Even once the series hits its stride, though, the writing only sporadically recaptures the franchise's former glory. The concept of sustainable war is an interesting one, though also ill-defined in how it works. The same can be said about the “post-humans:” what they really are, how they came about, and why they act the way they do. Evidence vaguely points towards some event which triggered all of that, but it's still too early in the story to even speculate about what. That may come into better focus in the already-scheduled second season. Still, their existence smacks of something that was developed just to have a difficult foe for Section 9 to fight – one where their normal tricks won't work – rather than an organic development of the setting's details. The writing does better when it delves into political details, looks at how e-brains can be manipulated, and examines the ThinkPol program prominently-featured in the last quarter of this season, though I could have done without that fish-headed avatar. What's going on with Togusa in the last episode, resulting in the cliffhanger that these episodes end on, is also more interesting.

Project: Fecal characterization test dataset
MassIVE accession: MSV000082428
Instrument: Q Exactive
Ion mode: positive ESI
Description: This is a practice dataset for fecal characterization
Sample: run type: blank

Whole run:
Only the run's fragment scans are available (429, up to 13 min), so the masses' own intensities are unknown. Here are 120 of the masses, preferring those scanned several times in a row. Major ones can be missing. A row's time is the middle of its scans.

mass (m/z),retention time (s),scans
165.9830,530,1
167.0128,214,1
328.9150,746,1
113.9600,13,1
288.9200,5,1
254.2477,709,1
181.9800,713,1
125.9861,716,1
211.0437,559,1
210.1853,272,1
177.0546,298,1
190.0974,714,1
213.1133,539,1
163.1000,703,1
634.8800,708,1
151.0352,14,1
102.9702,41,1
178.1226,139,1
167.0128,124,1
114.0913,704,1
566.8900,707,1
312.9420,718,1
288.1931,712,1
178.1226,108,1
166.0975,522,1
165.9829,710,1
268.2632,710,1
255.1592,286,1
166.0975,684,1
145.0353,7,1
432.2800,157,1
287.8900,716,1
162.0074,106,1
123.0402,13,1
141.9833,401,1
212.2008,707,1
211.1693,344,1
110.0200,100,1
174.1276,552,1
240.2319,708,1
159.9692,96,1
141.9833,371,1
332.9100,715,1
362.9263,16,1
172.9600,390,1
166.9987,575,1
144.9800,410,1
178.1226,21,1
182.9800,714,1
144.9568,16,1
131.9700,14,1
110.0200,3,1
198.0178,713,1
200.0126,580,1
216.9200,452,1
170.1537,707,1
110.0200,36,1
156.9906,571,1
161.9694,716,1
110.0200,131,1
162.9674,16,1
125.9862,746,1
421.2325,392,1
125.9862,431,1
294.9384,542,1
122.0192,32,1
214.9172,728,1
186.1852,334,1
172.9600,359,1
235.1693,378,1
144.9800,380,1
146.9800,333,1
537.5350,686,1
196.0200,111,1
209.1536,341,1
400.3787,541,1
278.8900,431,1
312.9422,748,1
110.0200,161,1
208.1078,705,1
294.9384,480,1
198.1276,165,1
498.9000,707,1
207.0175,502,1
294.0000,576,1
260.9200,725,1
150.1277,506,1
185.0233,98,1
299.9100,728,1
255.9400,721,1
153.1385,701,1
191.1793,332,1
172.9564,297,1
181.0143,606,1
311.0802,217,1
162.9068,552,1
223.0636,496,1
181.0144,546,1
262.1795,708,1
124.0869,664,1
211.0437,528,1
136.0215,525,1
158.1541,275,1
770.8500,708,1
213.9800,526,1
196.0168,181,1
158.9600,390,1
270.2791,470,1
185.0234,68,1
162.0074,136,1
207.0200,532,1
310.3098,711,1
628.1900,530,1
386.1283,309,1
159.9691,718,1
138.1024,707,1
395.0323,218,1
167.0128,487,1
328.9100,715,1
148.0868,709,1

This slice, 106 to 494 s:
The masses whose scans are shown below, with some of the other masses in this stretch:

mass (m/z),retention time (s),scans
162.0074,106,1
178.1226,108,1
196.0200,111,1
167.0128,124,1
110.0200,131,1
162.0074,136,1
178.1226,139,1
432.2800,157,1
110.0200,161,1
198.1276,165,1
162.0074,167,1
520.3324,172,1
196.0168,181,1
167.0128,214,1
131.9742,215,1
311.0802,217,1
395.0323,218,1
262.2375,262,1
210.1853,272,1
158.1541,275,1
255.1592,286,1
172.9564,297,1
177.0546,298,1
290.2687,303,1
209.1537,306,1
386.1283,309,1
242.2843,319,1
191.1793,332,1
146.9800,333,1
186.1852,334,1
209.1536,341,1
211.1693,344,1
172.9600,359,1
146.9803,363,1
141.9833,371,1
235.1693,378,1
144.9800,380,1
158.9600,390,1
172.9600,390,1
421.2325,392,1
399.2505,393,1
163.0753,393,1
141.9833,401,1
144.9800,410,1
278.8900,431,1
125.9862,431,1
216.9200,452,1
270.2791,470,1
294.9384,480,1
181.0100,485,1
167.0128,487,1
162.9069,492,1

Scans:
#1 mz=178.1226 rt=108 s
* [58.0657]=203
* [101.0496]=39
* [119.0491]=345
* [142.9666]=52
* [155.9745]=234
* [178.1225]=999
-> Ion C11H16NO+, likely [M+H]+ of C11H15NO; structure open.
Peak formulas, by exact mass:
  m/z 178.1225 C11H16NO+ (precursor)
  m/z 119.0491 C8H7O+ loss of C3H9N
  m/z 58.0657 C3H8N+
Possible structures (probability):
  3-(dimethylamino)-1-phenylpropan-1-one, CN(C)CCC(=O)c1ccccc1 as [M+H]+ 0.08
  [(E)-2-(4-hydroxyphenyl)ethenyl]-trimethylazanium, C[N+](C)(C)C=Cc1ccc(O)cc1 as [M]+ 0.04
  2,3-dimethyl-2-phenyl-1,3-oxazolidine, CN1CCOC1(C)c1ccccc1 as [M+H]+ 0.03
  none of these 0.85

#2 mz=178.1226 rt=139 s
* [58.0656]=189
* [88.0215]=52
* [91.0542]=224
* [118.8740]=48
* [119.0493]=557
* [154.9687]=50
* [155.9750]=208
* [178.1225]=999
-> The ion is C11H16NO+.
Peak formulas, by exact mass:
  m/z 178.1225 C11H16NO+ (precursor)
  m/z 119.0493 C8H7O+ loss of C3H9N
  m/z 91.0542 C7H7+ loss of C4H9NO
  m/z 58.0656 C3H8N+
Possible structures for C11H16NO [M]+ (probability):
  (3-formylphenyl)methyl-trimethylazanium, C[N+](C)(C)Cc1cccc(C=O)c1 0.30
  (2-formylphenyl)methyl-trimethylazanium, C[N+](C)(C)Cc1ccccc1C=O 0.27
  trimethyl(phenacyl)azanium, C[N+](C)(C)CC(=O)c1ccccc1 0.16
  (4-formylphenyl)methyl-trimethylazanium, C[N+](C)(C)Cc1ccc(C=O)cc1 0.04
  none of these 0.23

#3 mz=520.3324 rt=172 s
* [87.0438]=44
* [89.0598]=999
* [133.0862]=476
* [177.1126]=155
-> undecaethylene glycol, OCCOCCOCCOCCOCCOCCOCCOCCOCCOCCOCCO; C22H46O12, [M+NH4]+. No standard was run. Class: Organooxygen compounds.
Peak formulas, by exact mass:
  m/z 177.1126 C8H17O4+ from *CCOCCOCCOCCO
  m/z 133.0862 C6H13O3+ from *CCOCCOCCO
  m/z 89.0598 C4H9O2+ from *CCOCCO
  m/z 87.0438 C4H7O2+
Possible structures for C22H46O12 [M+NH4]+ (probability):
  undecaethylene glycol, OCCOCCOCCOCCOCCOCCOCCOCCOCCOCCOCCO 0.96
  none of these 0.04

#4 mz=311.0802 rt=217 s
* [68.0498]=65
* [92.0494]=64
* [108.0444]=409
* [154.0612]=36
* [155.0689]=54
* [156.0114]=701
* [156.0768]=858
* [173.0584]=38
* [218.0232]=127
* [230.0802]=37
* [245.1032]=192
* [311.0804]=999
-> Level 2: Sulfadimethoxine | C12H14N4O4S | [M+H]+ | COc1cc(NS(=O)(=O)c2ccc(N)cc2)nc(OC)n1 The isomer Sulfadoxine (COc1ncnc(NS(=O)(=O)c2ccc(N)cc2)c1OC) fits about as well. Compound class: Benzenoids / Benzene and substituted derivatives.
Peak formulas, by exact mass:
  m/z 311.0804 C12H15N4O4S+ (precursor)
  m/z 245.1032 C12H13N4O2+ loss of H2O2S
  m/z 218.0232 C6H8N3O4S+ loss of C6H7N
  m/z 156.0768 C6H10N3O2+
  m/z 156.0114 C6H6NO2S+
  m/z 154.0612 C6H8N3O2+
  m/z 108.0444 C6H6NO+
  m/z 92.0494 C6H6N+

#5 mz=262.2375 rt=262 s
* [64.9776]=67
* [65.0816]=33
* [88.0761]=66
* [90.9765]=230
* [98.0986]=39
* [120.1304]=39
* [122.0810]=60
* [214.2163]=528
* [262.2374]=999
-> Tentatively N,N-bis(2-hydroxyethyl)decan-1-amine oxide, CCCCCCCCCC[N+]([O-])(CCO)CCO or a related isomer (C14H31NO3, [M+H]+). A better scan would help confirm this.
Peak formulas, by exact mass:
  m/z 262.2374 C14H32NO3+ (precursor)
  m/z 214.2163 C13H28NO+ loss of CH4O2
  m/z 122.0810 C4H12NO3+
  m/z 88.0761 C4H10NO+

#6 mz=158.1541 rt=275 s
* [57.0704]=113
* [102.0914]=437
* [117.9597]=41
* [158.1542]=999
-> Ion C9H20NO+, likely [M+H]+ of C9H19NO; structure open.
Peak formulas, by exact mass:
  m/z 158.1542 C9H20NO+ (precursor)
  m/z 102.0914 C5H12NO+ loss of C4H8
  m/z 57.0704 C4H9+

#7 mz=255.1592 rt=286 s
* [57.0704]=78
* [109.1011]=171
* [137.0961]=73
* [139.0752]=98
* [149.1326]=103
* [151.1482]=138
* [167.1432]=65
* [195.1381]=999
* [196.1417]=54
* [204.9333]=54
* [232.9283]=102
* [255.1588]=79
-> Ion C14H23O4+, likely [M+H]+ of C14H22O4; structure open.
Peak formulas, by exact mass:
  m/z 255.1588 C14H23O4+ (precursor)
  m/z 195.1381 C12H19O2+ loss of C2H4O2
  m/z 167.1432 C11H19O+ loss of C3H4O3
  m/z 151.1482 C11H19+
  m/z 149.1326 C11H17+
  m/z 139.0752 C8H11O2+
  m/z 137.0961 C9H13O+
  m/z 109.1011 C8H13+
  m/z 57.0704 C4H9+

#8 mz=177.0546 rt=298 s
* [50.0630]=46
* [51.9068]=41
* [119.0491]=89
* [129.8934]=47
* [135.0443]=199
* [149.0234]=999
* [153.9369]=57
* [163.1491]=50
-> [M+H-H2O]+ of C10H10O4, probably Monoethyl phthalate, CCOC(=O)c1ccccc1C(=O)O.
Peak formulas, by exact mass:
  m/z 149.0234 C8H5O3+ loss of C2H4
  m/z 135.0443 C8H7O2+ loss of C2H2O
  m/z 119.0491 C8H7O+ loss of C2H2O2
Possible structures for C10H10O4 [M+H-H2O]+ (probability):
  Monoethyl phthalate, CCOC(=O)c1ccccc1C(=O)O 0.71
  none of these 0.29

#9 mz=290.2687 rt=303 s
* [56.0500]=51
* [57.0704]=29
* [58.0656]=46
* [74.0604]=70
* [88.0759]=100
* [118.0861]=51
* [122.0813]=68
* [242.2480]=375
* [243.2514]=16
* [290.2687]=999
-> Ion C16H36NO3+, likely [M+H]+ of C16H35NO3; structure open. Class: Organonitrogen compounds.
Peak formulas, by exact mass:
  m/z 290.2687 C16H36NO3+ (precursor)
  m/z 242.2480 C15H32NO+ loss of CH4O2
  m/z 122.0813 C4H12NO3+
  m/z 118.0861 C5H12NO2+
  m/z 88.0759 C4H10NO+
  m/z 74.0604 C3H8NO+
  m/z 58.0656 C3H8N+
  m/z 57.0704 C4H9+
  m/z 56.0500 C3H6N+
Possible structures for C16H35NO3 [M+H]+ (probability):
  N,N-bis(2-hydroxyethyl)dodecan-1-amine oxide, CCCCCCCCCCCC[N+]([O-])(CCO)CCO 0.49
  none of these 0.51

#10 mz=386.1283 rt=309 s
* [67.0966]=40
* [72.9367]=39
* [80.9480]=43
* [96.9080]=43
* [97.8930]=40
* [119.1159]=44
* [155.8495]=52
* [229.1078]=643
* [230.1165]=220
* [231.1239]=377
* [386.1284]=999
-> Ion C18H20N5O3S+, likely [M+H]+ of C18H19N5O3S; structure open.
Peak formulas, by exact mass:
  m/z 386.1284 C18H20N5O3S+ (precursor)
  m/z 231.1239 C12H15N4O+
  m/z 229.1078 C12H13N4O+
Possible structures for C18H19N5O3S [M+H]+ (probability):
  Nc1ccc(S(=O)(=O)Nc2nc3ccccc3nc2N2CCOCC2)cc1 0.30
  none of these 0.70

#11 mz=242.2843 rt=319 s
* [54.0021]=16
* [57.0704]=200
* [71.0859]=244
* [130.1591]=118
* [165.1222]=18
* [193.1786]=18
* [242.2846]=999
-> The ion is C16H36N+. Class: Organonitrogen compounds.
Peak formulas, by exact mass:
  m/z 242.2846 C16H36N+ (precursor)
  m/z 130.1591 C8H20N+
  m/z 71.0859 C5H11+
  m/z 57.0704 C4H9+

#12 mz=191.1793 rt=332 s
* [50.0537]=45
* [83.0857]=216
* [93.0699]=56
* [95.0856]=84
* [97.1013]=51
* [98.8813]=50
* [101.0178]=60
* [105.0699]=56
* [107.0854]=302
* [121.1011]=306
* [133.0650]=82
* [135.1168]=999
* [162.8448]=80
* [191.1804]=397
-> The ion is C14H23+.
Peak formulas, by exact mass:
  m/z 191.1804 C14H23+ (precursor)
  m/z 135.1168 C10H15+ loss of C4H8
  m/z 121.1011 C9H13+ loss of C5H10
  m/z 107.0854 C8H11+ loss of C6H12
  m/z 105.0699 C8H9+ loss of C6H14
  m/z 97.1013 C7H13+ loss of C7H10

And speaking of characters, the familiar faces eventually reassemble as well. An African-American merc is involved with GHOST at the beginning, but as he is American, he parts company with the rest of the group when they go back to Japan and quickly gets forgotten about. The Tachikomas are also back in all of their childish glory, and familiar faces can be spotted even among the techs. The one new recurring characters is Purin, a young, pink-haired female tech who works with the Tachikomas and is essentially a Batou groupie, somewhat to his dismay. She fills the “ball of energy and enthusiasm” role that has kinda-sorta been occupied by the Tachikomas in past installments. Characterizations from returning characters are mostly the same as before, with the one significant change being that Togusa is no longer the resident family man; he is divorced now, with the impression given that the work he's doing came into conflict with his family. Whether because of that or because he has just toughened up in general, he is now much more of a bad-ass than before, but his humanity channeled through his family (which none of the others have) was what distinguished him before, so he feels a little lacking here. The Major, meanwhile, has just a slight bit more fire to her than before (a concession to her Arise characterization, perhaps) but is still largely the cool-headed professional with a penchant for sexy apparel.